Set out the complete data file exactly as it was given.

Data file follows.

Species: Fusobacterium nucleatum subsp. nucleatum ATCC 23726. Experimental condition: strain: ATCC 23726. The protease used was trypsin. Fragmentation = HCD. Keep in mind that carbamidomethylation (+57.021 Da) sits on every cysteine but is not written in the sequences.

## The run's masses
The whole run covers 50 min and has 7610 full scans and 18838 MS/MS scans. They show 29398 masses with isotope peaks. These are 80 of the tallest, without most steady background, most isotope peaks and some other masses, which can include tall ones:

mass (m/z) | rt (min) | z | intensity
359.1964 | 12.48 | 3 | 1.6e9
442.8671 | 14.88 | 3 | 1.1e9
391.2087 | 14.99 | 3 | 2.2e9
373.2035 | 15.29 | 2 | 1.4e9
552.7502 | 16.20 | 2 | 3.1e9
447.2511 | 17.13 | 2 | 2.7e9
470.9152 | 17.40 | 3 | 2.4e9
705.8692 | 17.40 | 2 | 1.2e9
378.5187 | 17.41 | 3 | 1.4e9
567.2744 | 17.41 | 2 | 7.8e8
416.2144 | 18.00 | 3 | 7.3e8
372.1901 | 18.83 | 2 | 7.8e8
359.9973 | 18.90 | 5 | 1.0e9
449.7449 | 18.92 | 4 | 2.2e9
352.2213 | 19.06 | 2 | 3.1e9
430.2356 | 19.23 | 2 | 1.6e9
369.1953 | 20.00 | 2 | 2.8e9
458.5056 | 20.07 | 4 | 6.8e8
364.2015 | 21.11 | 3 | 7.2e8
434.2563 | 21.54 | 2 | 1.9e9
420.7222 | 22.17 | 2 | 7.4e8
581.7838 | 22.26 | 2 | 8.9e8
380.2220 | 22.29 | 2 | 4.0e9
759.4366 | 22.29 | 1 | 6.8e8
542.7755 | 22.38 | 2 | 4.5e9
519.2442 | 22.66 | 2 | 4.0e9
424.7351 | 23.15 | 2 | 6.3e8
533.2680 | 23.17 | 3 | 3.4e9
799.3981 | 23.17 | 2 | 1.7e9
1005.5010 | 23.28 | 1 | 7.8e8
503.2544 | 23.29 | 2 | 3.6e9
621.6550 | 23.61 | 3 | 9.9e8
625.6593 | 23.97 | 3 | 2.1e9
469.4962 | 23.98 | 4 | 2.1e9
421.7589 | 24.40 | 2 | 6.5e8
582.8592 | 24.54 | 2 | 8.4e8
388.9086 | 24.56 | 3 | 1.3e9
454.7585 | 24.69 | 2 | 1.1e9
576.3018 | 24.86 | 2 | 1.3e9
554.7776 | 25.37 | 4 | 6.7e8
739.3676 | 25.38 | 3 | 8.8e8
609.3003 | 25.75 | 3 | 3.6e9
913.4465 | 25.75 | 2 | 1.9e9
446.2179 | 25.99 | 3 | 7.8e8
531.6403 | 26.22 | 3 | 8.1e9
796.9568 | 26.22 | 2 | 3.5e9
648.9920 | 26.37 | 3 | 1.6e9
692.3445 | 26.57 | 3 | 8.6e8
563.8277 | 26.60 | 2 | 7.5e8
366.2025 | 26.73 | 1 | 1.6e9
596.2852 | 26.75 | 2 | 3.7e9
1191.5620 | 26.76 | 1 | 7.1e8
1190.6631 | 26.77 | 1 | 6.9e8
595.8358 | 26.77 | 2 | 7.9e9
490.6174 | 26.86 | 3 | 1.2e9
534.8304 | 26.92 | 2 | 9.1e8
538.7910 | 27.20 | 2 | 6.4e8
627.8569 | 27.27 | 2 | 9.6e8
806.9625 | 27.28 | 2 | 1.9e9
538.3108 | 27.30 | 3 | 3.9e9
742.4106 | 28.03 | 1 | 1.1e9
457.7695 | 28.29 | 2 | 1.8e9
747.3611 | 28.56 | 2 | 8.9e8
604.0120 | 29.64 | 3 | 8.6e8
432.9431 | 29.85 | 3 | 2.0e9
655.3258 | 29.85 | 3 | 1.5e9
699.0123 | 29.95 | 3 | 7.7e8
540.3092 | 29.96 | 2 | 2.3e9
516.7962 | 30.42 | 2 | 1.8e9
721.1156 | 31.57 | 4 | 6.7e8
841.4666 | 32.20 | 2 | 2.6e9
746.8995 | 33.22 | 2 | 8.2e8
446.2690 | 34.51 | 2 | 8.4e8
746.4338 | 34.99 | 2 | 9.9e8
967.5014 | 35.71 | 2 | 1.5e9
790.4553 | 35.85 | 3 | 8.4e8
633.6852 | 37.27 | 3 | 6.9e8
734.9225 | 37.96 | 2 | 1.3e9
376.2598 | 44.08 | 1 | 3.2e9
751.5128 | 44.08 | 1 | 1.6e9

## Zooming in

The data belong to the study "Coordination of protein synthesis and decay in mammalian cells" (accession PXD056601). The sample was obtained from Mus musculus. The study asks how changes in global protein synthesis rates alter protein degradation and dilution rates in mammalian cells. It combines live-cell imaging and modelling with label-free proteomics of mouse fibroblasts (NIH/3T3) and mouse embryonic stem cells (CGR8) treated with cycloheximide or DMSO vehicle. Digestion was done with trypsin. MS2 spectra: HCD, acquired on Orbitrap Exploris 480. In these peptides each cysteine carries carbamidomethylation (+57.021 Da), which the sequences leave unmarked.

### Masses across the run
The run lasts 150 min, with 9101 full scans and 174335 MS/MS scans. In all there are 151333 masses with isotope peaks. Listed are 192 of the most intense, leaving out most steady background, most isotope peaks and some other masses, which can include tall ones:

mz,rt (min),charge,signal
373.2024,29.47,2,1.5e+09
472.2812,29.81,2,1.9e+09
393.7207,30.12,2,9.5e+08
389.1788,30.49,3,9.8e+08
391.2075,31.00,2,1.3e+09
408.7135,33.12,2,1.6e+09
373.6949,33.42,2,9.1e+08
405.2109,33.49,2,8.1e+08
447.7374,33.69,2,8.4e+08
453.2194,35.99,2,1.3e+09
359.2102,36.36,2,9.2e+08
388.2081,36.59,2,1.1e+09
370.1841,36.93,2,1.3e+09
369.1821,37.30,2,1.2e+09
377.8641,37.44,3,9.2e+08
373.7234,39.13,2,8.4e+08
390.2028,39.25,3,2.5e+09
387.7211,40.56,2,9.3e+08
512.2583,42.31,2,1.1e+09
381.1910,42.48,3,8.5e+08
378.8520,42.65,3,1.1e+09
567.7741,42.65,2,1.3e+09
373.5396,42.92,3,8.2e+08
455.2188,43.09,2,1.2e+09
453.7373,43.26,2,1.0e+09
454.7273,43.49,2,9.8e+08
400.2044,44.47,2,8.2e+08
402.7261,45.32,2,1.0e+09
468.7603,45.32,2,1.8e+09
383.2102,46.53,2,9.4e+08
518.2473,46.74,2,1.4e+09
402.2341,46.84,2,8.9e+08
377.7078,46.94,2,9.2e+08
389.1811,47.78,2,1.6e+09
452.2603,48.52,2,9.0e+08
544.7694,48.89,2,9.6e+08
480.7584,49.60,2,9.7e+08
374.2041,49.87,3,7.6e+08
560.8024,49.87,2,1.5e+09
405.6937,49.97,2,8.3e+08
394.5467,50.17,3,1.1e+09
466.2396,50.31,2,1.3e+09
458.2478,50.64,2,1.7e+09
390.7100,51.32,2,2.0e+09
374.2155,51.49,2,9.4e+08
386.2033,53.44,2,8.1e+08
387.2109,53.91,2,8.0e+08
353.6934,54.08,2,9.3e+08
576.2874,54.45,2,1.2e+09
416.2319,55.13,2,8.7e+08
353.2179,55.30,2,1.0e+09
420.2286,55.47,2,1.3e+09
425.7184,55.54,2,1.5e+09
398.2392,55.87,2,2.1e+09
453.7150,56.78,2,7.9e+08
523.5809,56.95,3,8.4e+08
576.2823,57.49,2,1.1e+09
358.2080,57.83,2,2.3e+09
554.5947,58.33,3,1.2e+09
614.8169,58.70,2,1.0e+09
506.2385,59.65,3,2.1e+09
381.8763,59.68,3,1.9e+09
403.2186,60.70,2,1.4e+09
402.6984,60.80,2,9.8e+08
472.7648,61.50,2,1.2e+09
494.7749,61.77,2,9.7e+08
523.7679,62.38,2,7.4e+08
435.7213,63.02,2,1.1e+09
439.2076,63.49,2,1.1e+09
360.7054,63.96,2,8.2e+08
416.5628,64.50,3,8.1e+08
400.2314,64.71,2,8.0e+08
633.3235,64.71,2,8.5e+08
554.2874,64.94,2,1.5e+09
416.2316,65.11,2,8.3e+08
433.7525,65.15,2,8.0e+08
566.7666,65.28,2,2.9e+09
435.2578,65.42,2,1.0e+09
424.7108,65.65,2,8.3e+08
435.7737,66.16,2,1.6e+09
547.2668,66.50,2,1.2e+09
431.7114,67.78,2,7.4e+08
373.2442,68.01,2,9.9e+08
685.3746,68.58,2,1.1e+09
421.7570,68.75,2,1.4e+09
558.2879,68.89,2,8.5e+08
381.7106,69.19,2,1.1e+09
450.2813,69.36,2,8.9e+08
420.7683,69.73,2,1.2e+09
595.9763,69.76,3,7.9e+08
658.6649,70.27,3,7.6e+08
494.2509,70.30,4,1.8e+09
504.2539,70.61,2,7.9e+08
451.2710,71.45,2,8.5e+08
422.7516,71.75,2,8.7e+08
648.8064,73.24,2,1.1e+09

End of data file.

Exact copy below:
Species: Fusobacterium nucleatum subsp. nucleatum ATCC 23726. Experimental condition: strain: ATCC 23726. The protease used was trypsin. Fragmentation = HCD. Keep in mind that carbamidomethylation (+57.021 Da) sits on every cysteine but is not written in the sequences.

## The run's masses
The whole run covers 50 min and has 7610 full scans and 18838 MS/MS scans. They show 29398 masses with isotope peaks. These are 80 of the tallest, without most steady background, most isotope peaks and some other masses, which can include tall ones:

mass (m/z) | rt (min) | z | intensity
359.1964 | 12.48 | 3 | 1.6e9
442.8671 | 14.88 | 3 | 1.1e9
391.2087 | 14.99 | 3 | 2.2e9
373.2035 | 15.29 | 2 | 1.4e9
552.7502 | 16.20 | 2 | 3.1e9
447.2511 | 17.13 | 2 | 2.7e9
470.9152 | 17.40 | 3 | 2.4e9
705.8692 | 17.40 | 2 | 1.2e9
378.5187 | 17.41 | 3 | 1.4e9
567.2744 | 17.41 | 2 | 7.8e8
416.2144 | 18.00 | 3 | 7.3e8
372.1901 | 18.83 | 2 | 7.8e8
359.9973 | 18.90 | 5 | 1.0e9
449.7449 | 18.92 | 4 | 2.2e9
352.2213 | 19.06 | 2 | 3.1e9
430.2356 | 19.23 | 2 | 1.6e9
369.1953 | 20.00 | 2 | 2.8e9
458.5056 | 20.07 | 4 | 6.8e8
364.2015 | 21.11 | 3 | 7.2e8
434.2563 | 21.54 | 2 | 1.9e9
420.7222 | 22.17 | 2 | 7.4e8
581.7838 | 22.26 | 2 | 8.9e8
380.2220 | 22.29 | 2 | 4.0e9
759.4366 | 22.29 | 1 | 6.8e8
542.7755 | 22.38 | 2 | 4.5e9
519.2442 | 22.66 | 2 | 4.0e9
424.7351 | 23.15 | 2 | 6.3e8
533.2680 | 23.17 | 3 | 3.4e9
799.3981 | 23.17 | 2 | 1.7e9
1005.5010 | 23.28 | 1 | 7.8e8
503.2544 | 23.29 | 2 | 3.6e9
621.6550 | 23.61 | 3 | 9.9e8
625.6593 | 23.97 | 3 | 2.1e9
469.4962 | 23.98 | 4 | 2.1e9
421.7589 | 24.40 | 2 | 6.5e8
582.8592 | 24.54 | 2 | 8.4e8
388.9086 | 24.56 | 3 | 1.3e9
454.7585 | 24.69 | 2 | 1.1e9
576.3018 | 24.86 | 2 | 1.3e9
554.7776 | 25.37 | 4 | 6.7e8
739.3676 | 25.38 | 3 | 8.8e8
609.3003 | 25.75 | 3 | 3.6e9
913.4465 | 25.75 | 2 | 1.9e9
446.2179 | 25.99 | 3 | 7.8e8
531.6403 | 26.22 | 3 | 8.1e9
796.9568 | 26.22 | 2 | 3.5e9
648.9920 | 26.37 | 3 | 1.6e9
692.3445 | 26.57 | 3 | 8.6e8
563.8277 | 26.60 | 2 | 7.5e8
366.2025 | 26.73 | 1 | 1.6e9
596.2852 | 26.75 | 2 | 3.7e9
1191.5620 | 26.76 | 1 | 7.1e8
1190.6631 | 26.77 | 1 | 6.9e8
595.8358 | 26.77 | 2 | 7.9e9
490.6174 | 26.86 | 3 | 1.2e9
534.8304 | 26.92 | 2 | 9.1e8
538.7910 | 27.20 | 2 | 6.4e8
627.8569 | 27.27 | 2 | 9.6e8
806.9625 | 27.28 | 2 | 1.9e9
538.3108 | 27.30 | 3 | 3.9e9
742.4106 | 28.03 | 1 | 1.1e9
457.7695 | 28.29 | 2 | 1.8e9
747.3611 | 28.56 | 2 | 8.9e8
604.0120 | 29.64 | 3 | 8.6e8
432.9431 | 29.85 | 3 | 2.0e9
655.3258 | 29.85 | 3 | 1.5e9
699.0123 | 29.95 | 3 | 7.7e8
540.3092 | 29.96 | 2 | 2.3e9
516.7962 | 30.42 | 2 | 1.8e9
721.1156 | 31.57 | 4 | 6.7e8
841.4666 | 32.20 | 2 | 2.6e9
746.8995 | 33.22 | 2 | 8.2e8
446.2690 | 34.51 | 2 | 8.4e8
746.4338 | 34.99 | 2 | 9.9e8
967.5014 | 35.71 | 2 | 1.5e9
790.4553 | 35.85 | 3 | 8.4e8
633.6852 | 37.27 | 3 | 6.9e8
734.9225 | 37.96 | 2 | 1.3e9
376.2598 | 44.08 | 1 | 3.2e9
751.5128 | 44.08 | 1 | 1.6e9

## Zooming in

The data belong to the study "Coordination of protein synthesis and decay in mammalian cells" (accession PXD056601). The sample was obtained from Mus musculus. The study asks how changes in global protein synthesis rates alter protein degradation and dilution rates in mammalian cells. It combines live-cell imaging and modelling with label-free proteomics of mouse fibroblasts (NIH/3T3) and mouse embryonic stem cells (CGR8) treated with cycloheximide or DMSO vehicle. Digestion was done with trypsin. MS2 spectra: HCD, acquired on Orbitrap Exploris 480. In these peptides each cysteine carries carbamidomethylation (+57.021 Da), which the sequences leave unmarked.

### Masses across the run
The run lasts 150 min, with 9101 full scans and 174335 MS/MS scans. In all there are 151333 masses with isotope peaks. Listed are 192 of the most intense, leaving out most steady background, most isotope peaks and some other masses, which can include tall ones:

mz,rt (min),charge,signal
373.2024,29.47,2,1.5e+09
472.2812,29.81,2,1.9e+09
393.7207,30.12,2,9.5e+08
389.1788,30.49,3,9.8e+08
391.2075,31.00,2,1.3e+09
408.7135,33.12,2,1.6e+09
373.6949,33.42,2,9.1e+08
405.2109,33.49,2,8.1e+08
447.7374,33.69,2,8.4e+08
453.2194,35.99,2,1.3e+09
359.2102,36.36,2,9.2e+08
388.2081,36.59,2,1.1e+09
370.1841,36.93,2,1.3e+09
369.1821,37.30,2,1.2e+09
377.8641,37.44,3,9.2e+08
373.7234,39.13,2,8.4e+08
390.2028,39.25,3,2.5e+09
387.7211,40.56,2,9.3e+08
512.2583,42.31,2,1.1e+09
381.1910,42.48,3,8.5e+08
378.8520,42.65,3,1.1e+09
567.7741,42.65,2,1.3e+09
373.5396,42.92,3,8.2e+08
455.2188,43.09,2,1.2e+09
453.7373,43.26,2,1.0e+09
454.7273,43.49,2,9.8e+08
400.2044,44.47,2,8.2e+08
402.7261,45.32,2,1.0e+09
468.7603,45.32,2,1.8e+09
383.2102,46.53,2,9.4e+08
518.2473,46.74,2,1.4e+09
402.2341,46.84,2,8.9e+08
377.7078,46.94,2,9.2e+08
389.1811,47.78,2,1.6e+09
452.2603,48.52,2,9.0e+08
544.7694,48.89,2,9.6e+08
480.7584,49.60,2,9.7e+08
374.2041,49.87,3,7.6e+08
560.8024,49.87,2,1.5e+09
405.6937,49.97,2,8.3e+08
394.5467,50.17,3,1.1e+09
466.2396,50.31,2,1.3e+09
458.2478,50.64,2,1.7e+09
390.7100,51.32,2,2.0e+09
374.2155,51.49,2,9.4e+08
386.2033,53.44,2,8.1e+08
387.2109,53.91,2,8.0e+08
353.6934,54.08,2,9.3e+08
576.2874,54.45,2,1.2e+09
416.2319,55.13,2,8.7e+08
353.2179,55.30,2,1.0e+09
420.2286,55.47,2,1.3e+09
425.7184,55.54,2,1.5e+09
398.2392,55.87,2,2.1e+09
453.7150,56.78,2,7.9e+08
523.5809,56.95,3,8.4e+08
576.2823,57.49,2,1.1e+09
358.2080,57.83,2,2.3e+09
554.5947,58.33,3,1.2e+09
614.8169,58.70,2,1.0e+09
506.2385,59.65,3,2.1e+09
381.8763,59.68,3,1.9e+09
403.2186,60.70,2,1.4e+09
402.6984,60.80,2,9.8e+08
472.7648,61.50,2,1.2e+09
494.7749,61.77,2,9.7e+08
523.7679,62.38,2,7.4e+08
435.7213,63.02,2,1.1e+09
439.2076,63.49,2,1.1e+09
360.7054,63.96,2,8.2e+08
416.5628,64.50,3,8.1e+08
400.2314,64.71,2,8.0e+08
633.3235,64.71,2,8.5e+08
554.2874,64.94,2,1.5e+09
416.2316,65.11,2,8.3e+08
433.7525,65.15,2,8.0e+08
566.7666,65.28,2,2.9e+09
435.2578,65.42,2,1.0e+09
424.7108,65.65,2,8.3e+08
435.7737,66.16,2,1.6e+09
547.2668,66.50,2,1.2e+09
431.7114,67.78,2,7.4e+08
373.2442,68.01,2,9.9e+08
685.3746,68.58,2,1.1e+09
421.7570,68.75,2,1.4e+09
558.2879,68.89,2,8.5e+08
381.7106,69.19,2,1.1e+09
450.2813,69.36,2,8.9e+08
420.7683,69.73,2,1.2e+09
595.9763,69.76,3,7.9e+08
658.6649,70.27,3,7.6e+08
494.2509,70.30,4,1.8e+09
504.2539,70.61,2,7.9e+08
451.2710,71.45,2,8.5e+08
422.7516,71.75,2,8.7e+08
648.8064,73.24,2,1.1e+09